Hanumanasana – The Monkey Pose

Hanumanasana - Monkey Pose

Hanumanasana or the Monkey Pose is named after Hanuman, the divine being resembling a Monkey in the Indian epic Ramayana. Hanumanasana helps to open up the groin and stretches the hamstring muscles. It is a wonderful pose for developing flexibility of the leg muscles.

Maha Mudra – The Great Gesture

Maha Mudra

Maha Mudra or the Great Gesture is the first Mudra mentioned in both Hatha Yoga Pradeepika and Gheranda Samhita. In Sanskrit, Maha means great and Mudra means a gesture, attitude or seal. Maha Mudra is a technique to raise the human consciousness to higher levels and for improving health.

Kukkutasana – The Cockerel Pose

Kukkutasana - Cockerel Pose

Kukkutasana or the Cockerel Pose benefits the arms and shoulders. In Sanskrit ‘kukkuta’ means a ‘cockerel’ or a ‘rooster’ and ‘asana’ means a ‘pose’. In the final position, it resembles a rooster.

Eka Padasana – One Foot Pose

Eka padasana - One Foot balancing Pose

Eka Padasana or One Foot Pose is a balancing asana. Eka Padasana is useful to improve neuro-muscular coordination of the body. Eka Padasana is a balancing pose and gives a sense of control of bodily movements to the practitioner.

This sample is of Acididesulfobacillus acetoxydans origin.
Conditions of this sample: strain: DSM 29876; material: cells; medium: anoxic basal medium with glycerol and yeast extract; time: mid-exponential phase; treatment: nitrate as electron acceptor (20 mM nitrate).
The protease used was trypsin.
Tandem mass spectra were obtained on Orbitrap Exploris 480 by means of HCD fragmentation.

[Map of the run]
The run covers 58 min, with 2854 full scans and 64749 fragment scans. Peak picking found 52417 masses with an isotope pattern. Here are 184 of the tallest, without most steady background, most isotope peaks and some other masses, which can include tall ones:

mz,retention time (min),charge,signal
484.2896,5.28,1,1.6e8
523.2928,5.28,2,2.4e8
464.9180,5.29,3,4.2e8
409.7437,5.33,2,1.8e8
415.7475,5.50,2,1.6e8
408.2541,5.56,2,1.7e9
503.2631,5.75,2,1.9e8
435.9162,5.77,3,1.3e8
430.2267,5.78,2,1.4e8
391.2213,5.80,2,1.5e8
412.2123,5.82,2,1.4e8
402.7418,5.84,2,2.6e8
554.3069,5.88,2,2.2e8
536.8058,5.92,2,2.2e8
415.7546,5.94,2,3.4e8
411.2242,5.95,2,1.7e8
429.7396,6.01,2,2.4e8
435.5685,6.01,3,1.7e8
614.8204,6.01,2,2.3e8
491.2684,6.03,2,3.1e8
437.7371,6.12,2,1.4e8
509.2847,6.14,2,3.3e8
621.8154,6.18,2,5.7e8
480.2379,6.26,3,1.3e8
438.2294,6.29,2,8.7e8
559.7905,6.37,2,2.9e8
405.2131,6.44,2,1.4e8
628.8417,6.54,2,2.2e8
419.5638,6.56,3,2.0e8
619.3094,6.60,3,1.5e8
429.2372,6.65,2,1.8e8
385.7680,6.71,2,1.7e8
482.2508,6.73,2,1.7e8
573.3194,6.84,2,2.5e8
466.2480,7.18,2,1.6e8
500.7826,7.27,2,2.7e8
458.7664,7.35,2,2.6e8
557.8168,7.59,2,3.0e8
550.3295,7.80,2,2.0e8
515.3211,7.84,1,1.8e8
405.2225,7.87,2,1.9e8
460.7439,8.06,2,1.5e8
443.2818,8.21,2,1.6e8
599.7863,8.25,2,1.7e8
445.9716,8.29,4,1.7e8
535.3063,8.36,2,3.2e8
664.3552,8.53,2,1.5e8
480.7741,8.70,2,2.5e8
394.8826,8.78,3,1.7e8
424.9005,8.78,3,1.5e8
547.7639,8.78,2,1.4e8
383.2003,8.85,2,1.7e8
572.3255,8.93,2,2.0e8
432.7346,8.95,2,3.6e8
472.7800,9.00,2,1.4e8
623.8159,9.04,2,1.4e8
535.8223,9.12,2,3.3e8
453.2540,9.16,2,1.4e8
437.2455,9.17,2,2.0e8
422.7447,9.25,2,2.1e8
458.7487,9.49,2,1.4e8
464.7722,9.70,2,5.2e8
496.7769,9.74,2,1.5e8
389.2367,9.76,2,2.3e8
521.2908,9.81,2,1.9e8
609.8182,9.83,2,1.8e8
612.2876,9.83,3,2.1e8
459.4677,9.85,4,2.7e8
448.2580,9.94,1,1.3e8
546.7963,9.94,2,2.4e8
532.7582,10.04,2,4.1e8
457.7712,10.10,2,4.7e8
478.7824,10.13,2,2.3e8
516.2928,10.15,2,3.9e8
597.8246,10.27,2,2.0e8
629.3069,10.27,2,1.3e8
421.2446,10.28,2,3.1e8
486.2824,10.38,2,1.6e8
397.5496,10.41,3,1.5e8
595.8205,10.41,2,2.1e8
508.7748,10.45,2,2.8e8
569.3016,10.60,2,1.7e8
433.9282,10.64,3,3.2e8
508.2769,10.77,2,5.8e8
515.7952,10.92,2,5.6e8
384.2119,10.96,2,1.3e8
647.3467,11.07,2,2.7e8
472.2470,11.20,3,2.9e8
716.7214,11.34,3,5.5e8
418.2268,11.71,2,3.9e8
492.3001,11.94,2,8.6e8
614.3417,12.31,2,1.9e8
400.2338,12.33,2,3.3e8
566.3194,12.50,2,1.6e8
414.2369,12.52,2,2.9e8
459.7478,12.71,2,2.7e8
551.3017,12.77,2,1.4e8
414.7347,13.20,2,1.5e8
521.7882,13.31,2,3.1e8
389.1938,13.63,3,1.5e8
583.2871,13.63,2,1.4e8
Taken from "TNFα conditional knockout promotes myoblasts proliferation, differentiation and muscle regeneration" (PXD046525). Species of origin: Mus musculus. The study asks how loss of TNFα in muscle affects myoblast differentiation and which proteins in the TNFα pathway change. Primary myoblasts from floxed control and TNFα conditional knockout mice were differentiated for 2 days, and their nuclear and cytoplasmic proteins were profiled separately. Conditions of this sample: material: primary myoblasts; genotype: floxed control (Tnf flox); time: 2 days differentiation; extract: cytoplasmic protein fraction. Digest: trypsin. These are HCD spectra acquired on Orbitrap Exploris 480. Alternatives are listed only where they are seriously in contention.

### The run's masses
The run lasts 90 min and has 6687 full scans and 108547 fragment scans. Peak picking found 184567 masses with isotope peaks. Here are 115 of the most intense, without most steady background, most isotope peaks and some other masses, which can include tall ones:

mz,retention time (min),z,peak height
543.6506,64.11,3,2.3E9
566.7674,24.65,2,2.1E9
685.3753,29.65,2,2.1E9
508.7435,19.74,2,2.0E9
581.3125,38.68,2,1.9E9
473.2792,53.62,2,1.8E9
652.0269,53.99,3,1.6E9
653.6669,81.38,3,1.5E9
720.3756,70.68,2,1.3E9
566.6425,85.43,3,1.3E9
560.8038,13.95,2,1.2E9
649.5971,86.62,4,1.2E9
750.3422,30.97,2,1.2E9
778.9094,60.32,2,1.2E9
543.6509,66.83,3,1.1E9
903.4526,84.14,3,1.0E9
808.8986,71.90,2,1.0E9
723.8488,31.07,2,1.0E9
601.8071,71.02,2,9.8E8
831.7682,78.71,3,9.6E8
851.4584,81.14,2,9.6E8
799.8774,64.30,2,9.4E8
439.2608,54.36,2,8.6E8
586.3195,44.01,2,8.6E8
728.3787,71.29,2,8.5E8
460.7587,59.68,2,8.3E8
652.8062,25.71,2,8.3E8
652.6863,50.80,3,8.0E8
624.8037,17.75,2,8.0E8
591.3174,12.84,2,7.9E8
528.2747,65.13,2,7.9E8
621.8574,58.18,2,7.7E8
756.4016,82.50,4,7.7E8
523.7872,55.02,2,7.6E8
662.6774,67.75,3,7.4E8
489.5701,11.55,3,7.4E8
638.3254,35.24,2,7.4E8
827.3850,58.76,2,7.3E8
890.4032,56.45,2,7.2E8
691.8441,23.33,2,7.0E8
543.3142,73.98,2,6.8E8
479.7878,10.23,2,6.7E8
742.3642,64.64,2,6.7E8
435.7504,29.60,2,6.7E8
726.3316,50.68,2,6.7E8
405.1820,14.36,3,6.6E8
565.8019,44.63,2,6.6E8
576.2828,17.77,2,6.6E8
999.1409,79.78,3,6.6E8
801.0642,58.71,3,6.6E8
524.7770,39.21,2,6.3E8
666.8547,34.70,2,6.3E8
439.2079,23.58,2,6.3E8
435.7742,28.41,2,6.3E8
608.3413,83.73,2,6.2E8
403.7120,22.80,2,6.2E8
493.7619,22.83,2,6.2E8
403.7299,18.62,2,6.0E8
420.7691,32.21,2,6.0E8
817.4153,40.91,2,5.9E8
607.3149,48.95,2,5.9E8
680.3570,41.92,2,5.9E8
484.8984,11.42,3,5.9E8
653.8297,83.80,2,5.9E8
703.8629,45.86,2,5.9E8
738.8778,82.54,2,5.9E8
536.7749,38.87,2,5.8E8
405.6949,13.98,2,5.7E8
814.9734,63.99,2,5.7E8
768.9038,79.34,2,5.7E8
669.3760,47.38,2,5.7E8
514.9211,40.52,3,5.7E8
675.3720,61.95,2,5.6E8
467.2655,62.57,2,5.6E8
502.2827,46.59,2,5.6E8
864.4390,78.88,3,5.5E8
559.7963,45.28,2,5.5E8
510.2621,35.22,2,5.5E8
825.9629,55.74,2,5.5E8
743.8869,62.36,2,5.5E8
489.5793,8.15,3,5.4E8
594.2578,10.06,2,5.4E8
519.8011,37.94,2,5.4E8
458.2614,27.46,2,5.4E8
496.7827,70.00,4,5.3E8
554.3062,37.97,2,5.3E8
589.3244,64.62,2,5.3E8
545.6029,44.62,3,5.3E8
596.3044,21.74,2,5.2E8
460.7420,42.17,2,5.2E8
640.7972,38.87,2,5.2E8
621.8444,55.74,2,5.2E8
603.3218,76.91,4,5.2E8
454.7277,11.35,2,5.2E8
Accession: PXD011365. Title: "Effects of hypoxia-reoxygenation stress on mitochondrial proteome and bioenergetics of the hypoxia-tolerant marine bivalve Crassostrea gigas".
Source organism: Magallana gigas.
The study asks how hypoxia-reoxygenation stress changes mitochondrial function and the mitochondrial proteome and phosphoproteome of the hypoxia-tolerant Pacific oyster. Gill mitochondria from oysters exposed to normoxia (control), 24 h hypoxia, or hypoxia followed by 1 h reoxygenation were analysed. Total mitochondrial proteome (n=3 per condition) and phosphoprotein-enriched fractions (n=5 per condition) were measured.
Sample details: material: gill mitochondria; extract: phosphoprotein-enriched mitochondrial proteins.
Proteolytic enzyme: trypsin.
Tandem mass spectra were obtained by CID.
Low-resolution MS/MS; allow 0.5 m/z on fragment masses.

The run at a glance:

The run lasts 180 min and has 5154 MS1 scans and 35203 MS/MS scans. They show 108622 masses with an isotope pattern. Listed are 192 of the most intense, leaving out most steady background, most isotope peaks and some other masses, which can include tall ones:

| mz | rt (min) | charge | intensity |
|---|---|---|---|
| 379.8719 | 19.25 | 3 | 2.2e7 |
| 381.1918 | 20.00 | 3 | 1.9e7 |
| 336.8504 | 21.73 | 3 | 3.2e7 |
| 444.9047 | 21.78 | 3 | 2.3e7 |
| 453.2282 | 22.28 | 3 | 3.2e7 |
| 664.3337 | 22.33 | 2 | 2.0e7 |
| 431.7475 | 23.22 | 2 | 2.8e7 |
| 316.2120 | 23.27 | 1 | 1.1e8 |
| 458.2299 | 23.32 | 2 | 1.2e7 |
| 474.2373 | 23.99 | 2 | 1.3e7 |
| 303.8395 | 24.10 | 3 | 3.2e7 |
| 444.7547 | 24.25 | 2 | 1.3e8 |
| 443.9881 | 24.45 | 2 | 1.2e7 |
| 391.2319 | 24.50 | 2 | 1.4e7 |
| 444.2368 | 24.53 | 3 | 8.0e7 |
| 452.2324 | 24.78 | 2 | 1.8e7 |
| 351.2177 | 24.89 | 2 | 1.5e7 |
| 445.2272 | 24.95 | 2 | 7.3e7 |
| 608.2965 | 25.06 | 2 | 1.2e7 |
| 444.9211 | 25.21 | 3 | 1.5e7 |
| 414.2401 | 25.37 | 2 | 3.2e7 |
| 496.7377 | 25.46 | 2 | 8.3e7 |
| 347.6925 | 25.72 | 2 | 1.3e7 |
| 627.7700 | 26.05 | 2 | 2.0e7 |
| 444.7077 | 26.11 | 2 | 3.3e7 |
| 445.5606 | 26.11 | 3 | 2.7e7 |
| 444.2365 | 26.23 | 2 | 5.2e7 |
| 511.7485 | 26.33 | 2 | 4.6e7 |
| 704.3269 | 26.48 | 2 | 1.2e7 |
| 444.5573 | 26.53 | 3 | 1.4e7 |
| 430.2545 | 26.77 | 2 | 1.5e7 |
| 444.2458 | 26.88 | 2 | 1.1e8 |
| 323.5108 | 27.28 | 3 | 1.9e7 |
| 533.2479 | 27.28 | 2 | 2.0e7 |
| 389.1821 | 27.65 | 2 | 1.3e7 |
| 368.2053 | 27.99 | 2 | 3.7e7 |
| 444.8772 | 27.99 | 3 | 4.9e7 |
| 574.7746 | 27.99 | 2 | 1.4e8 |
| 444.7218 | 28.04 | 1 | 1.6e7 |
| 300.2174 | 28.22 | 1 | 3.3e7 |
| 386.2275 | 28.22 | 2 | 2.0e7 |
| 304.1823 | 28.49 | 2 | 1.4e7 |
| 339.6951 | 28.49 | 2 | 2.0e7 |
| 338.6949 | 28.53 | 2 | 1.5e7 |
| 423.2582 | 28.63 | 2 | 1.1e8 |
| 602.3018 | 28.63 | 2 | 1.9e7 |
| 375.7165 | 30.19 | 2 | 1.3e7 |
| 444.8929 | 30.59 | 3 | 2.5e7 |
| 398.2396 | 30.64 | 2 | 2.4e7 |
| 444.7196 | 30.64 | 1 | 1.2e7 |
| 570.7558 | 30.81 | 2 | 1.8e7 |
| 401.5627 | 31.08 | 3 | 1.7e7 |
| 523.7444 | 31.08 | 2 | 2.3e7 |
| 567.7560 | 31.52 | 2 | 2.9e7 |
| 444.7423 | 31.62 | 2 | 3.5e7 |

Uttanpadasana – The Raised Leg Pose

Uttanpadasana - raised Leg Pose

Uttanpadasana or the Raised Leg Pose is beneficial for those suffering from lower back pain. In Sanskrit the meaning of Uttanpadasana is the raised leg pose. Uttanpadasana is an excellent exercise to strengthen the abdominal muscles and the lower back. It is relatively easy to practice.

Nabho Mudra – The Sky Gesture

Nabho Mudra or the sky mudra involves the tongue touching the upper palate and is similar to Kechari mudra. In Sanskrit, the word ‘nabha’ indicates sky and mudra means a gesture. Nabho mudra is mentioned in Gheranda Samhita and is practiced by meditators from various traditions.

Manduki Mudra – The Frog Gesture

MANDUKI MUDRA

Manduki Mudra or the frog gesture involves rotating the tongue inside the palate and drinking the nectar that is secreted from the top of the head. Manduki mudra is mentioned in the Gheranda Samhita.

Maha Bandha – The Great Lock

Maha bandha

Maha Bandha or the Great Lock combines all the three main Bandhas or locks practised by yogis – Moola Bandha, Uddiyana Bandha and Jalandhara Bandha. Maha in Sanskrit means ‘great’ or ‘supreme’ and Bandha means a lock. Maha Bandha means the great lock and is mentioned in the yogic texts Hatha Yoga Pradeepika, Gheranda Samhita and the Siva Samhita. Maha Bandha is said to activate the prana shakti thereby aiding the awakening of Kundalini Shakti at the base of the spine.

Jalandhara Bandha – The Chin Lock

Jalandhara bandha - Chin Lock

Jalandhara Bandha or the Chin Lock is one of the three main Bandhas or locks practised by yogis. Jalandhara Bandha is described in the yogic texts Hatha Yoga Pradeepika, Gheranda Samhita and the Siva Samhita. Jalandhara Bandha is said to activate the Vishuddhi Chakra.

Uddiyana Bandha – The Abdominal Lock

Uddiyana bandha - Abdominal Lock

Uddiyana Bandha or the Abdominal Lock is one of the three main Bandhas or locks practised by yogis. Uddiyana Bandha is described in the yogic texts Hatha Yoga Pradeepika, Gheranda Samhita and the Siva Samhita. Uddiyana Bandha is said to activate the Manipuraka Chakra and channels the pranic energy upwards.